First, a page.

On-Trend Real Estate Investing

One’s ability to seek trends, global or otherwise, is key to any prudent investing. Real estate investing supports an innate degree of risk along with an inherent level of reward. Thus, a real estate investor’s “risk aversion” is determined by the level of each of these requirements. This is considered to be a “rules-based” approach seeking knowledge to answer the question: “Why should I invest or not invest in this asset class?”

real estate market research fro investing

Make intelligent real estate investments

A key component in making sound real investment decisions is deciphering the misinformation from accurate statistical data. Conversations at the country club should not be a driver in the process. Investing should be viewed as a game of chess, not chance. The player/investor needs to be alert, aware of his or her weaknesses and strengths, mindful of the opposition and most decidedly enter the game with a plan.

Here is a look at some of the moving parts of the real estate investing market to help author an investment plan. Little in the U.S. macroeconomic data suggests overheating. GDP has settled in at about 2 percent and job growth is running at about 1.7 percent pace (2.5 million annually). The Fed has been overly cautious about raising rates due to volatility of data, financial markets and the geopolitical climate. Therefore, the veritable “punchbowl” remains.

“SKATE TO WHERE THE PUCK IS GOING, NOT TO WHERE IT IS” ~WAYNE GRETZKY

Now, let’s drill down a bit and look at a couple of cross sections of Americana. Jobs are no longer careers and millennials are not yet looking for the commitment of owning a home. They are footloose in the job market and reticent to establishing roots in any community. Understanding this trend, developers are building “condo” quality rentals which, when the market dictates, can change in mid-stream and become a sales driven opportunity. Also being considered is the multigenerational developments that allow millennials and Baby Boomers to coexist. Both have similar amenity and size requirements, which generates huge development options.

With over 10,000 Baby Boomers retiring every day and understanding the related socioeconomics, asset classes that were once taboo are now becoming the investment of choice. Approximately 19 percent of retired Americans have more than $250,000 set aside for retirement, while 34 percent of retired Americans have less than $250,000 and 47 percent have zero savings set aside for retirement.  What we have here is an aging population that will mostly be dependent on Social Security and Medicare. This opens the floodgates for interesting chess moves.

Affordable Housing

Affordable Housing is probably the last bastion of home ownership. Developers are now recognizing this option and have begun aggressively acquiring and upgrading Parks across the United States. Warren Buffet, as an example, moved into this space by acquiring Clayton Homes, the world’s largest builder of mobile homes. This type of housing is affordable, new parks are clean, safe and loaded with amenities. Most importantly, however, is the limited supply of available Parks. There are only about 40,000 such parks left because many have been acquired and redeveloped as urbanization has overtaken rural America.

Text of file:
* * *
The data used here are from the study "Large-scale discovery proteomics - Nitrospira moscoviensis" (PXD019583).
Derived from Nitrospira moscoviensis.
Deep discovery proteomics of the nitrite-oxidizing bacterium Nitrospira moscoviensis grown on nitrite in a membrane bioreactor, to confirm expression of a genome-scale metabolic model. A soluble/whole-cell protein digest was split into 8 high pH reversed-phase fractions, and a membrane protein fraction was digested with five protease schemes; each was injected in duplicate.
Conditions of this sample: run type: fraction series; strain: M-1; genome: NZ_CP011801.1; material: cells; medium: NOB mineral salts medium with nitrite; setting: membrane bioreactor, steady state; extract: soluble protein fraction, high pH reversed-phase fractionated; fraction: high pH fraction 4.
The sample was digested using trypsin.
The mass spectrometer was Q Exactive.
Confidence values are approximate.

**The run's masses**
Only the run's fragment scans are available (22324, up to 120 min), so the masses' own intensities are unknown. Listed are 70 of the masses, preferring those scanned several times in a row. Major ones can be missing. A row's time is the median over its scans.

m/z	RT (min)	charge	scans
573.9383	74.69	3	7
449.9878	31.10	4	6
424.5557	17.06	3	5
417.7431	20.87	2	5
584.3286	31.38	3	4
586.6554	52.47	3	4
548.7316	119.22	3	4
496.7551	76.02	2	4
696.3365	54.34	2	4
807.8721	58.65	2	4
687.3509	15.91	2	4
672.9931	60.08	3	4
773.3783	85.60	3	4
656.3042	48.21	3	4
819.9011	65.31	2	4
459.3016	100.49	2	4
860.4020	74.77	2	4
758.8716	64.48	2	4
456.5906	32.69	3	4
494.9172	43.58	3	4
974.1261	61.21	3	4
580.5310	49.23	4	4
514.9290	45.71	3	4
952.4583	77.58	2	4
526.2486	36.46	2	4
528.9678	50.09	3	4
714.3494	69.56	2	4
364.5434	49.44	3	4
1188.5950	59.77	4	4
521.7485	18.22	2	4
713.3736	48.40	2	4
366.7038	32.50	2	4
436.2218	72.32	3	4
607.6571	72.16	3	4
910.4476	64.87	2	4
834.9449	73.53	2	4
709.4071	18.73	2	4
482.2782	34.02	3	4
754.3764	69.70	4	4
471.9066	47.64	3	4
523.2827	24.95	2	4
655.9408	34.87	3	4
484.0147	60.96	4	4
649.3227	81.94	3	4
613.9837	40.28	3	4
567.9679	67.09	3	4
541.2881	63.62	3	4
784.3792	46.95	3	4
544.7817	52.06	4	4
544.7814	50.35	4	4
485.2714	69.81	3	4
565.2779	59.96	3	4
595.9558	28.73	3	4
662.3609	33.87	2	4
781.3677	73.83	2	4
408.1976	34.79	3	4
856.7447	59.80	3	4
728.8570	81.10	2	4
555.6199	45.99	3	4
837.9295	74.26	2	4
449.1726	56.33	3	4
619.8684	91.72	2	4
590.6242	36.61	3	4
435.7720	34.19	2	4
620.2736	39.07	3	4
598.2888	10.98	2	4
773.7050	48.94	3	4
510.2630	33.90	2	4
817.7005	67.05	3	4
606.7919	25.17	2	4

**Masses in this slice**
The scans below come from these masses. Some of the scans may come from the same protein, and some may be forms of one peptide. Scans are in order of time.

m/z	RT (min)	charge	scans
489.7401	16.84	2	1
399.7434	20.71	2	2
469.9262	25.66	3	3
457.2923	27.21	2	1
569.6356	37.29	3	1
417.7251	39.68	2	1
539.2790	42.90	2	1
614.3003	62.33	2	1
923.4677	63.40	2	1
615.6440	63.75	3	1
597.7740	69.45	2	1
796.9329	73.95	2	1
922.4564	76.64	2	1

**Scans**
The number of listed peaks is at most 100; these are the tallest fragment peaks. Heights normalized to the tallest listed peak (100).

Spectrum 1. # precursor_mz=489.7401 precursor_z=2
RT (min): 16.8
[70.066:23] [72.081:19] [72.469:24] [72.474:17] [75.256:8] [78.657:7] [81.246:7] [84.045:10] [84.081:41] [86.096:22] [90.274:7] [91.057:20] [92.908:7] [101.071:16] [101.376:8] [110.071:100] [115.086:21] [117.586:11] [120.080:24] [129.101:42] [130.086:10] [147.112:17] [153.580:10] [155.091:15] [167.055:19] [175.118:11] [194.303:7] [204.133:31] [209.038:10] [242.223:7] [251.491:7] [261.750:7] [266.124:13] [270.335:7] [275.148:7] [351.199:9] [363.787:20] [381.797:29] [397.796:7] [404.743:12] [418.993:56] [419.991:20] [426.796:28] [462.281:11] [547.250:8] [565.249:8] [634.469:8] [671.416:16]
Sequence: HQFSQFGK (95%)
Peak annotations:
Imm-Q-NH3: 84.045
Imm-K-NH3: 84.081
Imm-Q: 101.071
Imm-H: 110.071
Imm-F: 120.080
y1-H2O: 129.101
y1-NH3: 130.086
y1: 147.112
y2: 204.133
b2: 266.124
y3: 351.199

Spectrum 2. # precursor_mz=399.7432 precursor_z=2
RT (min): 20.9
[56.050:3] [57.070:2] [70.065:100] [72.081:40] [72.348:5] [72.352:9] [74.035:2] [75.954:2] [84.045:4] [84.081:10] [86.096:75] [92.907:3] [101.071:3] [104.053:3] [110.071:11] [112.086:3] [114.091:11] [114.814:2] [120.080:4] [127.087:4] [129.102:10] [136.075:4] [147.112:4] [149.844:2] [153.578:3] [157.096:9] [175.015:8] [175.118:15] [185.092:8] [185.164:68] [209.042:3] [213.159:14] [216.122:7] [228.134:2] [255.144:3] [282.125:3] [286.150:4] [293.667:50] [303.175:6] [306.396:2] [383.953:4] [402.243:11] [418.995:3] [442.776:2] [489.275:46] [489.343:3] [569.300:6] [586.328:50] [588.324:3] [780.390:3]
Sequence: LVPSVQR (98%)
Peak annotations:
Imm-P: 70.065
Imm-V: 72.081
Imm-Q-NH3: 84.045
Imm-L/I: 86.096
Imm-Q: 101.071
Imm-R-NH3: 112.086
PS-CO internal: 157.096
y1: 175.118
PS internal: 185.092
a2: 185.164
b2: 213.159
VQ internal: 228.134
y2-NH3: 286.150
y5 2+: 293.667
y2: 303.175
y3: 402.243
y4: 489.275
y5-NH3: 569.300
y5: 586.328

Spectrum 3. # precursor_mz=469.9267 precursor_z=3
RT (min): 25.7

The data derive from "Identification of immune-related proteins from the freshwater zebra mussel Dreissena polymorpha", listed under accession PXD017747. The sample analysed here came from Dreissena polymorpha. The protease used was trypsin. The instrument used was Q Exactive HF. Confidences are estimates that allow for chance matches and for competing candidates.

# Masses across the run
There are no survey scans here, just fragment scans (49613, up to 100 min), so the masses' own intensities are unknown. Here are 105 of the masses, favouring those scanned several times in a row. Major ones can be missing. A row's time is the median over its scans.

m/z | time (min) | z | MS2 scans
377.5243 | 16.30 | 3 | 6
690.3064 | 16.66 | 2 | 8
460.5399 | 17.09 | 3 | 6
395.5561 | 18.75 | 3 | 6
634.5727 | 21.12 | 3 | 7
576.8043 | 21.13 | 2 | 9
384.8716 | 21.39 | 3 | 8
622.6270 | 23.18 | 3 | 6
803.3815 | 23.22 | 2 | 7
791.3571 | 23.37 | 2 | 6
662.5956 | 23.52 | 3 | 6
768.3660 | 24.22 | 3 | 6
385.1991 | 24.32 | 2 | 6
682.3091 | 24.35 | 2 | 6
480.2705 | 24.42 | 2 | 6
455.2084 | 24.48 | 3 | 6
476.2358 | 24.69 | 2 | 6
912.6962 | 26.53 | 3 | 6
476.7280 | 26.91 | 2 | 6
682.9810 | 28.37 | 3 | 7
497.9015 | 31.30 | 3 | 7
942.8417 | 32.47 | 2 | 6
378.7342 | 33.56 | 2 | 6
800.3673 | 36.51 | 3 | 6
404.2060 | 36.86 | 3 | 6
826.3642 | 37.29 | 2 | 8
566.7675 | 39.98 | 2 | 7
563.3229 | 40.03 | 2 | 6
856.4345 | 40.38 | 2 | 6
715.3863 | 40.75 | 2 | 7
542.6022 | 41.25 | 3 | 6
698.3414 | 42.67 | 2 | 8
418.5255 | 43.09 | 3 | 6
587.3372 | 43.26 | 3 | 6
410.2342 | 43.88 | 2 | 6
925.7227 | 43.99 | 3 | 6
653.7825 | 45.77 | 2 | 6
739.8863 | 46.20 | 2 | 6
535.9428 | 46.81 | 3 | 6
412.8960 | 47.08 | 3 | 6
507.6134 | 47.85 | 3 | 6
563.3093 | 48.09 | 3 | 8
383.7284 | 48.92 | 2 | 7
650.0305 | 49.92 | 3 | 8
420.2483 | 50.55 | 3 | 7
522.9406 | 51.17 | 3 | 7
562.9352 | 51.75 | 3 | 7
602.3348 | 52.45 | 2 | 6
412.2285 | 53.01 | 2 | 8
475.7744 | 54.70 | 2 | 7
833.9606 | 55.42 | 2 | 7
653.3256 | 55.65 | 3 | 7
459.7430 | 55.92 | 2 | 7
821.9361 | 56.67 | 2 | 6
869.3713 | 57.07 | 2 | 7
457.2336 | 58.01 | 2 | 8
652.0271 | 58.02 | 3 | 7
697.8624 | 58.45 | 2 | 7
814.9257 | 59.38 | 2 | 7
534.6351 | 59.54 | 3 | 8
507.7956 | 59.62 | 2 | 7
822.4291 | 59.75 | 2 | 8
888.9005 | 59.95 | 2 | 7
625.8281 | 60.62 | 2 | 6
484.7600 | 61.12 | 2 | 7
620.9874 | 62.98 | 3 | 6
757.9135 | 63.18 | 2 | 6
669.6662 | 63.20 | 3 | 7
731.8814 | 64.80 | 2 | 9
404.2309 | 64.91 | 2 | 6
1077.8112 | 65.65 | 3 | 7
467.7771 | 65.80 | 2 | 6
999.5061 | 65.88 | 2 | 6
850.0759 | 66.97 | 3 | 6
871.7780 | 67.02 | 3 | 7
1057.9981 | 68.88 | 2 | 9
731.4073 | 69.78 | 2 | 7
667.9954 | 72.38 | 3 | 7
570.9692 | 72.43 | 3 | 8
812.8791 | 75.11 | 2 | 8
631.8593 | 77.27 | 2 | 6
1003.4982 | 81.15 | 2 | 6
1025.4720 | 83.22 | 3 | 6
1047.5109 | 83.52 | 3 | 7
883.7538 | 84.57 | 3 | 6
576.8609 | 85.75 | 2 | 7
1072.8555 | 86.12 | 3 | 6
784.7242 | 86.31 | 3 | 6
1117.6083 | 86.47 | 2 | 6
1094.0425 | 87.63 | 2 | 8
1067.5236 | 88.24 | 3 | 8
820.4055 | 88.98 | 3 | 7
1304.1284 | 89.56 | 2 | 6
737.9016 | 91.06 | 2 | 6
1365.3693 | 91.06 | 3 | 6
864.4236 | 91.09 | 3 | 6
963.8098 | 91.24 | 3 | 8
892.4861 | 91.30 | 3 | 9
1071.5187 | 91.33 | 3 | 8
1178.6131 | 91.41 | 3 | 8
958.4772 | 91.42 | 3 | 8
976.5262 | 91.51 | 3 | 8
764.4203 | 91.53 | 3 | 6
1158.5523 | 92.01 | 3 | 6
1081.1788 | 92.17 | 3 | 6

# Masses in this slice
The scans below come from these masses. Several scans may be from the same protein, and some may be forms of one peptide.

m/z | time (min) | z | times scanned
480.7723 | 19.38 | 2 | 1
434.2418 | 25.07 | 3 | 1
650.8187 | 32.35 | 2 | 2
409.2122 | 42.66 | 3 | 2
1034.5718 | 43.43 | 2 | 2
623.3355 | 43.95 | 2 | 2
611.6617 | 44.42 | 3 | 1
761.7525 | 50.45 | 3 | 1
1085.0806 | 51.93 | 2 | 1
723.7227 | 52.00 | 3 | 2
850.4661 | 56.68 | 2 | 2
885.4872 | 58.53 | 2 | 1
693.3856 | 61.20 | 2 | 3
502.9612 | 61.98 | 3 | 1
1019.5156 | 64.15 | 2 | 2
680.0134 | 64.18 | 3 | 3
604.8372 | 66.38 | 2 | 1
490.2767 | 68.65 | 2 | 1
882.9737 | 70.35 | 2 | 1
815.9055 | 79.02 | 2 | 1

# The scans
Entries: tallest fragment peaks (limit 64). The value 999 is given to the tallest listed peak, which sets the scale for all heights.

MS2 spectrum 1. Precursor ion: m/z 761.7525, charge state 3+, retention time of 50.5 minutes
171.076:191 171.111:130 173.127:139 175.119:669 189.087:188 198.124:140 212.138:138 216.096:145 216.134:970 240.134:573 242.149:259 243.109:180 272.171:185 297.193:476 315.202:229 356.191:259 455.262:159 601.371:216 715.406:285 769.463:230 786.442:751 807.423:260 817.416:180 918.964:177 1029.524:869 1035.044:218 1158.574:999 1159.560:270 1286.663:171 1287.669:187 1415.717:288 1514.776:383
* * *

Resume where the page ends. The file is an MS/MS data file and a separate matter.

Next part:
retirees enjoying their real estate crowdfunding investments

Retirees are lending power to the real estate market

Assisted Living

As we live longer and become more dependent on others for our daily care, seniors are in greater need of assistance with daily living activities. Assisted living includes meal preparation, medication management, house cleaning, laundry and bathing. Although many seniors value their independence, they may require help with some of their daily activities. Many do not have family available to help care for them or it might be a matter of location, time and commitment.

This creates a unique opportunity to serve this age group. There is a large and growing demand for quality, comfortable residential assisted group housing for the elderly that provides caring assistance for daily living. Assisted group housing in a residential home is an emerging trend throughout America.

Many families prefer an alternative to institutional type living facilities for their parents. Many are looking for a home-style group residence that is affordable, safe and comfortable. Residents enjoy 24-hour caregiver support, private bedrooms with attached baths, fantastic home-cooked, dietitian-approved meals, housekeeping and laundry services, social activities, physical and mental exercise opportunities, as well as the optimal staff-to-resident ratios in the industry. This solution provides for a vibrant, happy community.

These are just some of the ideas behind on-trend real estate investment. Remember to look at things both from a macro and a micro level. Look for real estate segments that have reasons to exist and flourish. Pay attention to the details.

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On-Trend Investing: Affordable Housing

Warren Buffet provides one of the best answers as to whether investing in the mobile home community arena is worthwhile. He bought Clayton Homes more than a decade ago, seeing the housing crisis that was fixing to befall the nation. The foreclosure disaster is still affecting the market and causing former homeowners to scramble in search of affordable housing options.

Roots of the Mobile Home Market

The roots of the affordable housing market

The roots of the affordable housing market

The modern mobile home began as a travel trailer used by wealthy people to live comfortably as they roamed the countryside on family vacations. The military grabbed onto the usefulness by stationing these temporary housing units near factories that were producing products for the troops away in combat. They continued use for GI’s that returned and decided to go to college with their earned benefits. By the 1950’s, mobile housing was finding a permanent spot in the American landscape of affordable housing options.

The mobile homes of today are nearly unrecognizable to the predecessors. Most have pitched roofing, high-levels of insulation and stylish interiors. A few offer built-in storage areas, kitchen islands, fireplaces and garden tubs. They can be moved from one park to another, but it is generally cost-prohibitive to do this. Most tenants look for a great park to call home and stay planted there to avoid a $3,000 or more charge to move.